Frequency of Us: using primary source materials

If you're writing a historical novel, you need to hear voices

(This is an extended version of a piece I wrote for the Little Brown website)

One of the really important parts of writing a historical novel is finding good primary source material for the period. History books are handy for providing the broad sweep of the times, but things like diary entries, newspaper articles and photographs give you vital glimpses into how people actually lived, worked, talked and shopped, and it’s this sort of everyday info that makes characters and locations feel authentic. This was something I discovered really quickly when beginning work on Frequency of Us. The novel is partly set in Bath between 1938 and 1942, which is not a period in the city’s life that’s covered much in history books, so I had no idea what the city was like at this time. I needed to find contemporary sources.

Local newspapers are a really good source of info on a period, and not just for the big headline stories. Opinion columns, letter pages, advertisements and community news sections all provide priceless information on what normal people were actually doing and thinking about. I spent many days at the Bath Records Office at the Guildhall, going through old copies of the Bath Chronicle, either online via the British Newspaper Archive or via the office’s microfiche machine. I needed to find out how immigrants to Bath were being treated during the early days of the Second World War, especially German and Austrian immigrants and I found lots of fascinating stories about men and women being arrested or fined for having the wrong papers or not registering correctly with the police. I actually quoted one story, about German and Austrian women being rounded up and taken to internment camps, in the book and it became a key scene in the story. There’s no way I would have discovered it if I’d relied solely on history books.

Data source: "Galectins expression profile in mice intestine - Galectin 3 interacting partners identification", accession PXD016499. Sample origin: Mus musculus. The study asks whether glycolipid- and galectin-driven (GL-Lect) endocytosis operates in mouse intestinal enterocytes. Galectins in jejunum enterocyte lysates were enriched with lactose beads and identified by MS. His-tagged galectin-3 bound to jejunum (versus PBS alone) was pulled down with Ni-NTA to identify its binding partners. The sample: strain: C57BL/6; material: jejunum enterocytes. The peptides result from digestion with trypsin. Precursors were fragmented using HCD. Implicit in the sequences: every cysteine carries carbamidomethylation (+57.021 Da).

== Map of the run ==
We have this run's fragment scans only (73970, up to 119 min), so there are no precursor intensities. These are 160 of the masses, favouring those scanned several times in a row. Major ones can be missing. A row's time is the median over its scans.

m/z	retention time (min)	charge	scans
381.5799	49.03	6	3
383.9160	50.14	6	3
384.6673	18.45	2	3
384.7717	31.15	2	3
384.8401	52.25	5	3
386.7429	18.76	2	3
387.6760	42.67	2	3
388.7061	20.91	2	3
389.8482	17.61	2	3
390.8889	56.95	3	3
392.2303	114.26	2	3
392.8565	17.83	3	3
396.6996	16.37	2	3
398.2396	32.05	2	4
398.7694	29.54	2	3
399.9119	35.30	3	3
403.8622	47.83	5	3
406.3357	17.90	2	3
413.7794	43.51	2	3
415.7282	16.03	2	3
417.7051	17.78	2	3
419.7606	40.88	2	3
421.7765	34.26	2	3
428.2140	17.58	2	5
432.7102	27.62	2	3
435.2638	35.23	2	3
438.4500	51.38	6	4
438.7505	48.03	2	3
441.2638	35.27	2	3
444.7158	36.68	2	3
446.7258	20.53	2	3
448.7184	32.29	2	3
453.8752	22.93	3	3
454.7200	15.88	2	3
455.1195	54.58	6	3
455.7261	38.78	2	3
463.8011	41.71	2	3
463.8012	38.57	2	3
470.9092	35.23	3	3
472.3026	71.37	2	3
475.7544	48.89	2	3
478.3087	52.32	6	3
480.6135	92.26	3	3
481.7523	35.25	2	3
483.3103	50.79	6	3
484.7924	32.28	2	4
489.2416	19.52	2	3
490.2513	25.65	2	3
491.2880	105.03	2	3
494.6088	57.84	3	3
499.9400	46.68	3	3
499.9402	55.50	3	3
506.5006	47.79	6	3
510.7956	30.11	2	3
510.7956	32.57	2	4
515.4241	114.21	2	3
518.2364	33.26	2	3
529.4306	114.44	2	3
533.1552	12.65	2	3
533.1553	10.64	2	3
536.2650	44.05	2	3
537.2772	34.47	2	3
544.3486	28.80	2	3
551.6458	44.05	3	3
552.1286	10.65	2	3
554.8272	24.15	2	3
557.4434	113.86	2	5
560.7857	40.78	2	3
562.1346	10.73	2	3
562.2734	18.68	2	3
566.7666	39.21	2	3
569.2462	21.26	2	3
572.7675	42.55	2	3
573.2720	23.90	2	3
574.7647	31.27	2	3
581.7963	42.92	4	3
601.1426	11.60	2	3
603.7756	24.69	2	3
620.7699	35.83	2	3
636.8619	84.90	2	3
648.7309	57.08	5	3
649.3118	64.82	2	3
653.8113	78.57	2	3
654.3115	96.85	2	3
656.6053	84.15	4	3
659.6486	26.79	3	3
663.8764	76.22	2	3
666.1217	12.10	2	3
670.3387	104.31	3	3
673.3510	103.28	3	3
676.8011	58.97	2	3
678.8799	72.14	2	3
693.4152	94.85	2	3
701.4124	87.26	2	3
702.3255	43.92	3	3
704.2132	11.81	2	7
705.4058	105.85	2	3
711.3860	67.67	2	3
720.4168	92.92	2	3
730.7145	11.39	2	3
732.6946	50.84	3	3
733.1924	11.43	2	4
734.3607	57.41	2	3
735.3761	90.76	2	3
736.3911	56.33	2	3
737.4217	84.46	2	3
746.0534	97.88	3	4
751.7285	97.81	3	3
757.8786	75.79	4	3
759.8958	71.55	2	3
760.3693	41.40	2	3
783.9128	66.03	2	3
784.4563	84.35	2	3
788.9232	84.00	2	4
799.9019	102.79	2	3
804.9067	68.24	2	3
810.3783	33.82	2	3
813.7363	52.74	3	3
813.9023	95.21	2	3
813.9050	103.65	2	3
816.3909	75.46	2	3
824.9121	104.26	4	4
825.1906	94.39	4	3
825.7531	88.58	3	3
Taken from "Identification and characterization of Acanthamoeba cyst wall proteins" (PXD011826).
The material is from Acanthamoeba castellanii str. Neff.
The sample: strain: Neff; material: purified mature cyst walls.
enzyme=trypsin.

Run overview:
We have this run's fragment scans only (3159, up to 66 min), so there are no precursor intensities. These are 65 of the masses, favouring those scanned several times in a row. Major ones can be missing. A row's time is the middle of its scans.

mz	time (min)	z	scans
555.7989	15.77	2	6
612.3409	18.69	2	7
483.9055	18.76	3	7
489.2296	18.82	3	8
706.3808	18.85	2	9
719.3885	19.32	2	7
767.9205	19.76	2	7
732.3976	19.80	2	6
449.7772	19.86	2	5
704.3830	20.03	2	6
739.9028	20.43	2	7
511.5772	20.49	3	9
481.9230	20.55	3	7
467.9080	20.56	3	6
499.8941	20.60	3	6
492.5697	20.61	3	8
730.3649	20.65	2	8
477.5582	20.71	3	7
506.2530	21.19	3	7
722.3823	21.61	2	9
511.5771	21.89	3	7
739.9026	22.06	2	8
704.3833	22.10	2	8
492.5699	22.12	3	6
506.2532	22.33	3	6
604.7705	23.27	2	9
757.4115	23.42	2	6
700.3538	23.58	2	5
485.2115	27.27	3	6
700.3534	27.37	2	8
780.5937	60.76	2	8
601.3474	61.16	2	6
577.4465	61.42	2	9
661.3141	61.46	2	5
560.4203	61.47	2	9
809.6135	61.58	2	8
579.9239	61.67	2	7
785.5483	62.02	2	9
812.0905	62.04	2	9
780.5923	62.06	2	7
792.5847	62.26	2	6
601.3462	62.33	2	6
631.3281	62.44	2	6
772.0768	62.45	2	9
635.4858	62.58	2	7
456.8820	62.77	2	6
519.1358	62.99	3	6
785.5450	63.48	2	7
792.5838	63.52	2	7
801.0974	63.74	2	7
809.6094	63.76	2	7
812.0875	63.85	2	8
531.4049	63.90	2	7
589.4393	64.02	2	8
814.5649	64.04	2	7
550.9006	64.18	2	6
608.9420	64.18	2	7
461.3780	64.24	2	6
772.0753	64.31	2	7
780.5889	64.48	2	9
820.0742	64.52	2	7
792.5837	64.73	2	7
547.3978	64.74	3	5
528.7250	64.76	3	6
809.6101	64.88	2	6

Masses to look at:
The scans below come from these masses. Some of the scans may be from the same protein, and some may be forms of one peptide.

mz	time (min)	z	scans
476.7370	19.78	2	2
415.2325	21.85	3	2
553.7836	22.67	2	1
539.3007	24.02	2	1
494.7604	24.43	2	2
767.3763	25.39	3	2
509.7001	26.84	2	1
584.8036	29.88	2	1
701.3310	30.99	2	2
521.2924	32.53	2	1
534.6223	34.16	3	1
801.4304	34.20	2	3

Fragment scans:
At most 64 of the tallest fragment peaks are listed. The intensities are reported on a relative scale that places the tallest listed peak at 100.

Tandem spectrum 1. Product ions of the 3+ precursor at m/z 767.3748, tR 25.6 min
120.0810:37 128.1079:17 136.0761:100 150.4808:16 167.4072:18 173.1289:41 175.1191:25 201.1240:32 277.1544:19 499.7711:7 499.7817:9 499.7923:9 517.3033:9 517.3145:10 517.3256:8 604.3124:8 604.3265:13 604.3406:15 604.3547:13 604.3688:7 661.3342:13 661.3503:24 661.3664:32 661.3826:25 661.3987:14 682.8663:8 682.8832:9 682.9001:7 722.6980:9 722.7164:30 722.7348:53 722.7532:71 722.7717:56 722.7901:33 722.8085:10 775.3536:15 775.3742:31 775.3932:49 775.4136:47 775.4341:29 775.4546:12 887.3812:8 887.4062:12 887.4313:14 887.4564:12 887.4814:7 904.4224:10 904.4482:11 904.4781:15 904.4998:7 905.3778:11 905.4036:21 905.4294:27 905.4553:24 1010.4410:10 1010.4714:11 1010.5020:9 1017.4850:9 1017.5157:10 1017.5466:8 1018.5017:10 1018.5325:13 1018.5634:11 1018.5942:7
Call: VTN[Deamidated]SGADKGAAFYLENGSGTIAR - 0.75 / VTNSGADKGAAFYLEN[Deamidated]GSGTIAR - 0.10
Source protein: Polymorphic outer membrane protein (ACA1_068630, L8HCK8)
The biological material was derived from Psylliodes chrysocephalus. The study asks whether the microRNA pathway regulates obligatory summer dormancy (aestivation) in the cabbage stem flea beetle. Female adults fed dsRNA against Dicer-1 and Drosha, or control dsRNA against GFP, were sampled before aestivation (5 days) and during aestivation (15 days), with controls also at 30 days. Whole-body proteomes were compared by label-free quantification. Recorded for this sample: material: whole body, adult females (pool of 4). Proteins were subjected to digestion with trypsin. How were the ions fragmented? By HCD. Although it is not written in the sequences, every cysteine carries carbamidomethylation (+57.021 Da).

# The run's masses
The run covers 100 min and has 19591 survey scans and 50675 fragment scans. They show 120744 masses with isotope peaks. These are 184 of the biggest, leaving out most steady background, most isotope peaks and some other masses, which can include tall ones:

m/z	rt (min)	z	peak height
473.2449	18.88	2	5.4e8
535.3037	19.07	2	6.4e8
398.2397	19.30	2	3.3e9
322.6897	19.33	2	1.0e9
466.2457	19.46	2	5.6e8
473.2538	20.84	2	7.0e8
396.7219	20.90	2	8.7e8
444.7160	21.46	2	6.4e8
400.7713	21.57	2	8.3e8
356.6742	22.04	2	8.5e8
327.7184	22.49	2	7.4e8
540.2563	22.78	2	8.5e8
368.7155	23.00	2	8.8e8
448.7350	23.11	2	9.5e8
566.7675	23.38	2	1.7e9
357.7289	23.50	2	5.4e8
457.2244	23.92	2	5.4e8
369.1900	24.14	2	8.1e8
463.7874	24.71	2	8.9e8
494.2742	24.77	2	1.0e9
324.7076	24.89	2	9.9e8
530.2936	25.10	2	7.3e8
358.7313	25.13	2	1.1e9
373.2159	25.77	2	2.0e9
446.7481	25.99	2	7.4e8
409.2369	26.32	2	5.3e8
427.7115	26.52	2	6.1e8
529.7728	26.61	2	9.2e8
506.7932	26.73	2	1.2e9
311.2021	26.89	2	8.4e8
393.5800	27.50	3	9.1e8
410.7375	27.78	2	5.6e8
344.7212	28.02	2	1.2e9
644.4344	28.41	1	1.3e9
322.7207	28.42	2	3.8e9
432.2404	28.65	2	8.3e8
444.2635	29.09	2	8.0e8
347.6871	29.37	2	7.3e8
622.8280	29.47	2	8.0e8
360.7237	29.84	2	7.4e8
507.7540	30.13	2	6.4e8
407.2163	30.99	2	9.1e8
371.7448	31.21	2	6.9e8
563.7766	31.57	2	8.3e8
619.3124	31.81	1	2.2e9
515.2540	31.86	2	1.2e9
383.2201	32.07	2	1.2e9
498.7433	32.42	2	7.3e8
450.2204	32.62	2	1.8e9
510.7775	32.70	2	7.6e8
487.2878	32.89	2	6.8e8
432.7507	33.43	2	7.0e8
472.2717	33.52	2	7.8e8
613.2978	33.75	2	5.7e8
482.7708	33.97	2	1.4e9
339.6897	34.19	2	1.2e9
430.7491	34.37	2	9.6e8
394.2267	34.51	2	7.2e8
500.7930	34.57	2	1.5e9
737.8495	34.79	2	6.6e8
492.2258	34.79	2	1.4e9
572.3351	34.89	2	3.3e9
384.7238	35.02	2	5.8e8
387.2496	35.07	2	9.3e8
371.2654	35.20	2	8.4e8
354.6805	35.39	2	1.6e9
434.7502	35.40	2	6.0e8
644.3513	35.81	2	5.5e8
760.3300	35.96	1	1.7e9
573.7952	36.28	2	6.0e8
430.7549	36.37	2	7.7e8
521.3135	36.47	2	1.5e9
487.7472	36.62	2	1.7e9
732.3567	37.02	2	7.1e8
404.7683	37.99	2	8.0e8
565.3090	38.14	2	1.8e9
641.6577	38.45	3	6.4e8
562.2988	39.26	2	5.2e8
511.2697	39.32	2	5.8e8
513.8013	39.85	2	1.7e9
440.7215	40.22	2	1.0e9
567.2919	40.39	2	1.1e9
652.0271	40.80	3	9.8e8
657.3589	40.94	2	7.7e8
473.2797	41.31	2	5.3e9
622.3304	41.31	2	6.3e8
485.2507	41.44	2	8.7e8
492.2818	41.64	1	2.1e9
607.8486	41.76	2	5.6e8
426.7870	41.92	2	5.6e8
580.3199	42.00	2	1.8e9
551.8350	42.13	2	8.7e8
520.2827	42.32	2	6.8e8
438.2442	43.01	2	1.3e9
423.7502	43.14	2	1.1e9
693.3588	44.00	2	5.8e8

I also met up with two brilliant local historians, Cath Spence and David McLaughlin, who were goldmines of information on what Bath was like between the wars – how the city was losing its appeal to tourists and becoming rather dull and decrepit, and how the arrival of the Ministry of Defence (which moved thousands of its staff out of London and into the centre of Bath in 1939) helped revive the local economy – and the night life. They also pointed me to lots of out of print books, written in Bath at the time. David lent me a copy of The Golden House by Horace Annesley Vachell, a novel set in and around Widcombe Manor, where the author lived, and including lots of real-life local controversies – a really fascinating read. He also directed me to the wonderful Darling Madame, a biography of the novelist Sarah Grand by her friend and protege Gillian Kersley, which includes a diary section detailing their social lives. There was a lot of ‘taking tea’ in various cafes, which confirmed the idea of Bath as a quaint and conservative place, but there are lots of lovely little details – during the very cold winter of 1940, Kersley writes that the telegraph wires were encased in tubes of ice, and the trees jangled with icicles in the breeze.